No internal report for premier on Stanley Cup riot

Press secretary says verbal reports the night of the riot were sufficient

June 15 was the ugliest night of Christy Clark's young stay in the premier's office, but her staff didn't immediately document the Stanley Cup riot and its aftermath.

A Freedom of Information request found no situation reports were provided to or briefing notes prepared for Clark, Solicitor General Shirley Bond or their senior staff about the riot after the Boston Bruins beat the Clark-favoured Vancouver Canucks for the Stanley Cup.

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Although a thorough search was conducted, no records were located in response to your request, said the July 15 FOI response letter.

The Stanley Cup fan zone was a City of Vancouver event, but there were numerous implications for the provincial government from the shocking night of violence, vandalism, fires and looting.

B.C. Ambulance Service paramedics treated and transported the injured and the drunk. The province regulates policing and the distribution and sale of alcohol.

Downtown Vancouver includes provincial buildings, some of which may have contained staff or contractors at the time of the riot. B.C. Hydro, the biggest Crown corporation, is based near the Georgia and Hamilton epicentre of the riot and sponsored the CBC Plaza fan zone.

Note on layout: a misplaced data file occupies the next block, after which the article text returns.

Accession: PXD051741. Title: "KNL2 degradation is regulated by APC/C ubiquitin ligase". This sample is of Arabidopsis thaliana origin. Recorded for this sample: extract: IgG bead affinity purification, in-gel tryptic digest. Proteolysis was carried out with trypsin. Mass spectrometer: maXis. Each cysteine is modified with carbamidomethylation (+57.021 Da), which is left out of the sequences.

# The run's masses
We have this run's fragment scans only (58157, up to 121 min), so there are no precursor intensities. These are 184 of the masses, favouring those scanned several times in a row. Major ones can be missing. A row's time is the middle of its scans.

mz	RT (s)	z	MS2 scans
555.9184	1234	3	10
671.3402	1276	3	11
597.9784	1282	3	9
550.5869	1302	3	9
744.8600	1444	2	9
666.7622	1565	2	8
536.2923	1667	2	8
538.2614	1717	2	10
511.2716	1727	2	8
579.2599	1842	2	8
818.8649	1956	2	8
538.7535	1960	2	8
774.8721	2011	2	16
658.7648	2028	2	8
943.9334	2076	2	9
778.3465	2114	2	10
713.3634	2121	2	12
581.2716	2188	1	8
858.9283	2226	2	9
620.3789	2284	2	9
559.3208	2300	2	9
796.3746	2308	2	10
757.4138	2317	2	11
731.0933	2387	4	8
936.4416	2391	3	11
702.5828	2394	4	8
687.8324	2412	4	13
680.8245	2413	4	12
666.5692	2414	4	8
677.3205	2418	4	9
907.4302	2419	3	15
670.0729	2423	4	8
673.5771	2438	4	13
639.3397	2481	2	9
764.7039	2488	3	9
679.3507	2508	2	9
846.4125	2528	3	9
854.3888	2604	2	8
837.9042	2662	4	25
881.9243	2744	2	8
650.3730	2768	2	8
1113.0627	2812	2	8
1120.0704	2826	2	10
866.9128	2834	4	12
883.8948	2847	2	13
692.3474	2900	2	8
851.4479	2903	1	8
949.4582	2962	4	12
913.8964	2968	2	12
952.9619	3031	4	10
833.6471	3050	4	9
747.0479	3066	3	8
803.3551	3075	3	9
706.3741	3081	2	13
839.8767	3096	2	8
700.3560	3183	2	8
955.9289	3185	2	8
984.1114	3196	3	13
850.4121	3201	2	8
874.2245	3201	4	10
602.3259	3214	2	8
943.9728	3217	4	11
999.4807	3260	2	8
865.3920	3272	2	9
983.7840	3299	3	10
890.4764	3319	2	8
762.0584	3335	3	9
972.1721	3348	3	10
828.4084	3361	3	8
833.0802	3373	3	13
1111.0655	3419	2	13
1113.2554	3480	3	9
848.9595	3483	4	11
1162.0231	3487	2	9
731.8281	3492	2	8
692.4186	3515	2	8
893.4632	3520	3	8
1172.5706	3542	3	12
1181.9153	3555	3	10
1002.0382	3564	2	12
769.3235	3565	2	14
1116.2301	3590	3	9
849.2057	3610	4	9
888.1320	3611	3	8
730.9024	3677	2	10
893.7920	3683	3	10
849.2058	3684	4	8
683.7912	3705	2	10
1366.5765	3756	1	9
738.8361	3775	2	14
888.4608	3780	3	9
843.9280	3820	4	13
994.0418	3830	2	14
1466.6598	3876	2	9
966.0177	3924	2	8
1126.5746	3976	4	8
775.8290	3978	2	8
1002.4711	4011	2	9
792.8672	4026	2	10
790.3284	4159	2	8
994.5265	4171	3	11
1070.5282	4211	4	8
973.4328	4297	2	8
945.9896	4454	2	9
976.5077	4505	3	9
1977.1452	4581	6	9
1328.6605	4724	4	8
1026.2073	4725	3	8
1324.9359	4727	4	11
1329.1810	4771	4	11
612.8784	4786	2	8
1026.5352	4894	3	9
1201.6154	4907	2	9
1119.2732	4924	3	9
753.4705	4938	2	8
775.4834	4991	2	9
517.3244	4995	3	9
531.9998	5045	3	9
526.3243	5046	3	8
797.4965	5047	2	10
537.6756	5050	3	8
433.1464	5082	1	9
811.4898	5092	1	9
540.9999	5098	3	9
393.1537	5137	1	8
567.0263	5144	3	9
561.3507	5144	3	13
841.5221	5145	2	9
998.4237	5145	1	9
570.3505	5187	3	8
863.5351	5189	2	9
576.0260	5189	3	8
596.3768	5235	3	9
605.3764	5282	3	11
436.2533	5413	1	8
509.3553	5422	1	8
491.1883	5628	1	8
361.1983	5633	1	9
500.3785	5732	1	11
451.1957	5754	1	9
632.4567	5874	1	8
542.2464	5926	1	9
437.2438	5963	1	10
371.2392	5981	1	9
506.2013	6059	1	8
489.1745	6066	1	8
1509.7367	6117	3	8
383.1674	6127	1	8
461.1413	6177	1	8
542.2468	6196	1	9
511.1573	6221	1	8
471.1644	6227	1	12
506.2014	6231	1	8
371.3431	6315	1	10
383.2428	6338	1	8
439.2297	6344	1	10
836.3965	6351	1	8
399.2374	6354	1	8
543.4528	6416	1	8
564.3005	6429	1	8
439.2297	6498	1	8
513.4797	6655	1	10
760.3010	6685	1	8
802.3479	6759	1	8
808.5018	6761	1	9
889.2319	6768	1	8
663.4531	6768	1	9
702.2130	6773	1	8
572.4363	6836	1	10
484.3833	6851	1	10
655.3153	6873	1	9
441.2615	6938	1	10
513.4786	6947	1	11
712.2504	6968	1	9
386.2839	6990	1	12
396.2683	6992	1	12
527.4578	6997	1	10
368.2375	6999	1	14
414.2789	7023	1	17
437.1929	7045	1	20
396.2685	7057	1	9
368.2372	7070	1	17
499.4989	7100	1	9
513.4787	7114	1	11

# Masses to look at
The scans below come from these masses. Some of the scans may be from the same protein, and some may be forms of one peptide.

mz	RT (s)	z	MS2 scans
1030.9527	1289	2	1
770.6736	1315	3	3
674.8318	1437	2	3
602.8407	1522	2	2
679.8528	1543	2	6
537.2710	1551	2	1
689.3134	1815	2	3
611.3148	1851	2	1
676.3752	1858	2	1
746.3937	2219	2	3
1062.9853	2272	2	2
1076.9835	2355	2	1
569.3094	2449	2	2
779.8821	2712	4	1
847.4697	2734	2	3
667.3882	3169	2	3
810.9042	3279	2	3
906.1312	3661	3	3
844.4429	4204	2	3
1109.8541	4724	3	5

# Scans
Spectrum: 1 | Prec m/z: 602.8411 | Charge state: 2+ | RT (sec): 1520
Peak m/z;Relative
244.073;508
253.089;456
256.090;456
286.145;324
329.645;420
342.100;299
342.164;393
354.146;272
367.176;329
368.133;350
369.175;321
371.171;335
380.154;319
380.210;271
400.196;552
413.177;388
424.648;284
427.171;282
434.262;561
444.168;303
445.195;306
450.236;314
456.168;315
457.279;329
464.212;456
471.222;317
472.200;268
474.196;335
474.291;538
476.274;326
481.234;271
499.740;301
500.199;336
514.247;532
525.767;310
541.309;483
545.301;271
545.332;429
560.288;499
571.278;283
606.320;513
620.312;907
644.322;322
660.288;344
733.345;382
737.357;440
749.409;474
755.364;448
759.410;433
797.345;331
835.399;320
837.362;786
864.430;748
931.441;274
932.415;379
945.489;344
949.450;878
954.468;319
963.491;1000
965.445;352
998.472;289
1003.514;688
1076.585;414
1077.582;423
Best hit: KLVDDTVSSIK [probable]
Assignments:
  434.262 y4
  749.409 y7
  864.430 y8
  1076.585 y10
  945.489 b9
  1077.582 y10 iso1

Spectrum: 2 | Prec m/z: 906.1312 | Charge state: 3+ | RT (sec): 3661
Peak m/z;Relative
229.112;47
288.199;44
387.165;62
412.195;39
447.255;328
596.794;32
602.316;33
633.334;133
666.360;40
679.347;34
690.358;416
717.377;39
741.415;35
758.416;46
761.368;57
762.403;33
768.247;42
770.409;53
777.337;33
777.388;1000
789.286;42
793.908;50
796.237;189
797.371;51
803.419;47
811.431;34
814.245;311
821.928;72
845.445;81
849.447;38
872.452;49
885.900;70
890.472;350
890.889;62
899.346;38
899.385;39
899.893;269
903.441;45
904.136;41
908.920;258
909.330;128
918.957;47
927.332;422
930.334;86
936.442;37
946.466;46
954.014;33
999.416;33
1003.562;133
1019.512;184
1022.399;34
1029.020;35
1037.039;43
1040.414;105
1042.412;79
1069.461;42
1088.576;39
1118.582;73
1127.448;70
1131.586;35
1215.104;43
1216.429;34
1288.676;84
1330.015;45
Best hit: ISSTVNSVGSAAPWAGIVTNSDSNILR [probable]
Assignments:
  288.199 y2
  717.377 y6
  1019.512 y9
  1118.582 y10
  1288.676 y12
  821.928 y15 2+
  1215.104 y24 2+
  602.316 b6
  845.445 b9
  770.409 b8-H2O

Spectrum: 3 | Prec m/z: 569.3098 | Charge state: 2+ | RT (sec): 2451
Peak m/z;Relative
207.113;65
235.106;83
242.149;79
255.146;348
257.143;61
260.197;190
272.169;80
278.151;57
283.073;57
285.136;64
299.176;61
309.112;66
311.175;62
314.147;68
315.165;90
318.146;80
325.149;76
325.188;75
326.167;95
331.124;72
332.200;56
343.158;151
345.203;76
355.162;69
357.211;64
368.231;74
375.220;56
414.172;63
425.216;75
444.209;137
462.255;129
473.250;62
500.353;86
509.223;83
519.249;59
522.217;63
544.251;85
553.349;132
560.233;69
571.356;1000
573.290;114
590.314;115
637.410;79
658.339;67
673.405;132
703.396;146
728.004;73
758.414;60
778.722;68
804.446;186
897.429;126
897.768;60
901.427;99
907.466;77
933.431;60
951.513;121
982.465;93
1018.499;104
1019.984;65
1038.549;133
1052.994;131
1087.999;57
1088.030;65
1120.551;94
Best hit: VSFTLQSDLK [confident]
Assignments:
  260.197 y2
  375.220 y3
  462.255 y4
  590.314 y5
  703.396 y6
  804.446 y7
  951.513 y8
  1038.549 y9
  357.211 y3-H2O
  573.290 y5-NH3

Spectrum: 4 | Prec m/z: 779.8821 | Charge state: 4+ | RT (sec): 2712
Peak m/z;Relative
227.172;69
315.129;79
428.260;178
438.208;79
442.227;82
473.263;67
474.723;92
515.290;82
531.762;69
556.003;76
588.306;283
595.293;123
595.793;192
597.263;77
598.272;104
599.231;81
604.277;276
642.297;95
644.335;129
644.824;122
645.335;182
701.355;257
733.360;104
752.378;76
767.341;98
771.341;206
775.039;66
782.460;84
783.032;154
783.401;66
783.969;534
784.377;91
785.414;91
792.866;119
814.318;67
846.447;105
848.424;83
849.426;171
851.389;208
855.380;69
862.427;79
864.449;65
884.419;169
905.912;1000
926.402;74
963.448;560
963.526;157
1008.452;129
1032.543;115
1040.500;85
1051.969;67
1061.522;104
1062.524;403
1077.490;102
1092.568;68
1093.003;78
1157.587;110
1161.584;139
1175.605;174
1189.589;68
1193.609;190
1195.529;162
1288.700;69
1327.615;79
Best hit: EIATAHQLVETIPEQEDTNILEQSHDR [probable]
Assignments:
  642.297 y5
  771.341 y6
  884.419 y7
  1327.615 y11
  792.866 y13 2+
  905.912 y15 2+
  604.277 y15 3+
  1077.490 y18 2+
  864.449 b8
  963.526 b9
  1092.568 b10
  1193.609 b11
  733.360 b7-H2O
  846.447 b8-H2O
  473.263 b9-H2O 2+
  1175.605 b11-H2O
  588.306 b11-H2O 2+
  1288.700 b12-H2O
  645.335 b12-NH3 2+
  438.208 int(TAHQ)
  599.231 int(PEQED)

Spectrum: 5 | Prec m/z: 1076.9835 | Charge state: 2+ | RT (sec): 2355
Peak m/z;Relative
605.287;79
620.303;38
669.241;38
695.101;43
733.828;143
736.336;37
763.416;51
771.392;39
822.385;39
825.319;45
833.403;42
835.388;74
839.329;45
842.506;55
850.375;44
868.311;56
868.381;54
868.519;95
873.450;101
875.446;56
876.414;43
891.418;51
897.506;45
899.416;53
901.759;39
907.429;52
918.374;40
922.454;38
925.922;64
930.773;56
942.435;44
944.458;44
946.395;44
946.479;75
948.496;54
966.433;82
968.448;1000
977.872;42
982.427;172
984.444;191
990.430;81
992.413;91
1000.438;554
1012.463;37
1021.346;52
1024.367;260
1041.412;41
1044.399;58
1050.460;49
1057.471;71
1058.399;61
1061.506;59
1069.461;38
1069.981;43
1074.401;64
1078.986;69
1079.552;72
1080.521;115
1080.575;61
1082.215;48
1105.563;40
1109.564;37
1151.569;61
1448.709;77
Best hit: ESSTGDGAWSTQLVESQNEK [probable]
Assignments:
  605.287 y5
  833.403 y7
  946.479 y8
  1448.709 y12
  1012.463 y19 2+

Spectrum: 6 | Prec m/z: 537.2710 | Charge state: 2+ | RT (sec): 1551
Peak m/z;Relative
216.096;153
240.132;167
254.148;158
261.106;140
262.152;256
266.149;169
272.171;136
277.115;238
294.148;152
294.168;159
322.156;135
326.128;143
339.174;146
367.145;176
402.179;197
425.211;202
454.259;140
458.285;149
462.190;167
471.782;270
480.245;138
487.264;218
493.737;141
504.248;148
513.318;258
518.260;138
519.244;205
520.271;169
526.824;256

Rioters were seen around 11:30 p.m. on Howe Street near the provincial Robson Square courts and office complex.

Reports of the riot were carried internationally by major news outlets and social media, tarnishing the provinces reputation. It was the biggest news event in B.C. since the 2010 Winter Olympics ended. But Clark did not order an internal report nor did her staff do one proactively.

"The premier was receiving continuous updates by phone, from premier's office staff, during that time, Clark's press secretary Chris Olsen told the Courier. As she was in constant verbal communication with key staff, there were no situation reports or briefing notes required."

NDP Public Safety and Solicitor General critic Kathy Corrigan called it mind-boggling.

Either there was no briefing note, which doesn't make any sense at all, or the other possibility is there is a briefing note and you weren't given it, Corrigan said. There are briefing notes for every issue. You have to have an analysis of what happened. This was a very serious and complex incident.

Clark began to play catch-up on June 20 when she announced a joint provincial/civic review to examine city hall and Vancouver Police Department planning and the role of liquor in the riot. On June 28, she named former Nova Scotia deputy minister of justice Doug Keefe and VANOC chief executive John Furlong to conduct the independent review. The deadline is Aug. 31, but a publication date has not been announced.

Furlong's independence has been questioned because he is a director of Non-Partisan Association campaign chairman Peter Armstrong's Rocky Mountaineer tourist rail business. Vancouver Canucks parent Aquilini Investment Group was a key sponsor and supplier to Furlong-led VANOC. Aquilini-owned Rogers Arena was, by virtue of hosting Game 7, the biggest booze-selling establishment in the city on June 15.

Clark attended the championship game as a guest of Canucks Sports and Entertainment chairman Francesco Aquilini, whose Aquilini Construction and Development donated $25,000 to her successful B.C. Liberal leadership campaign.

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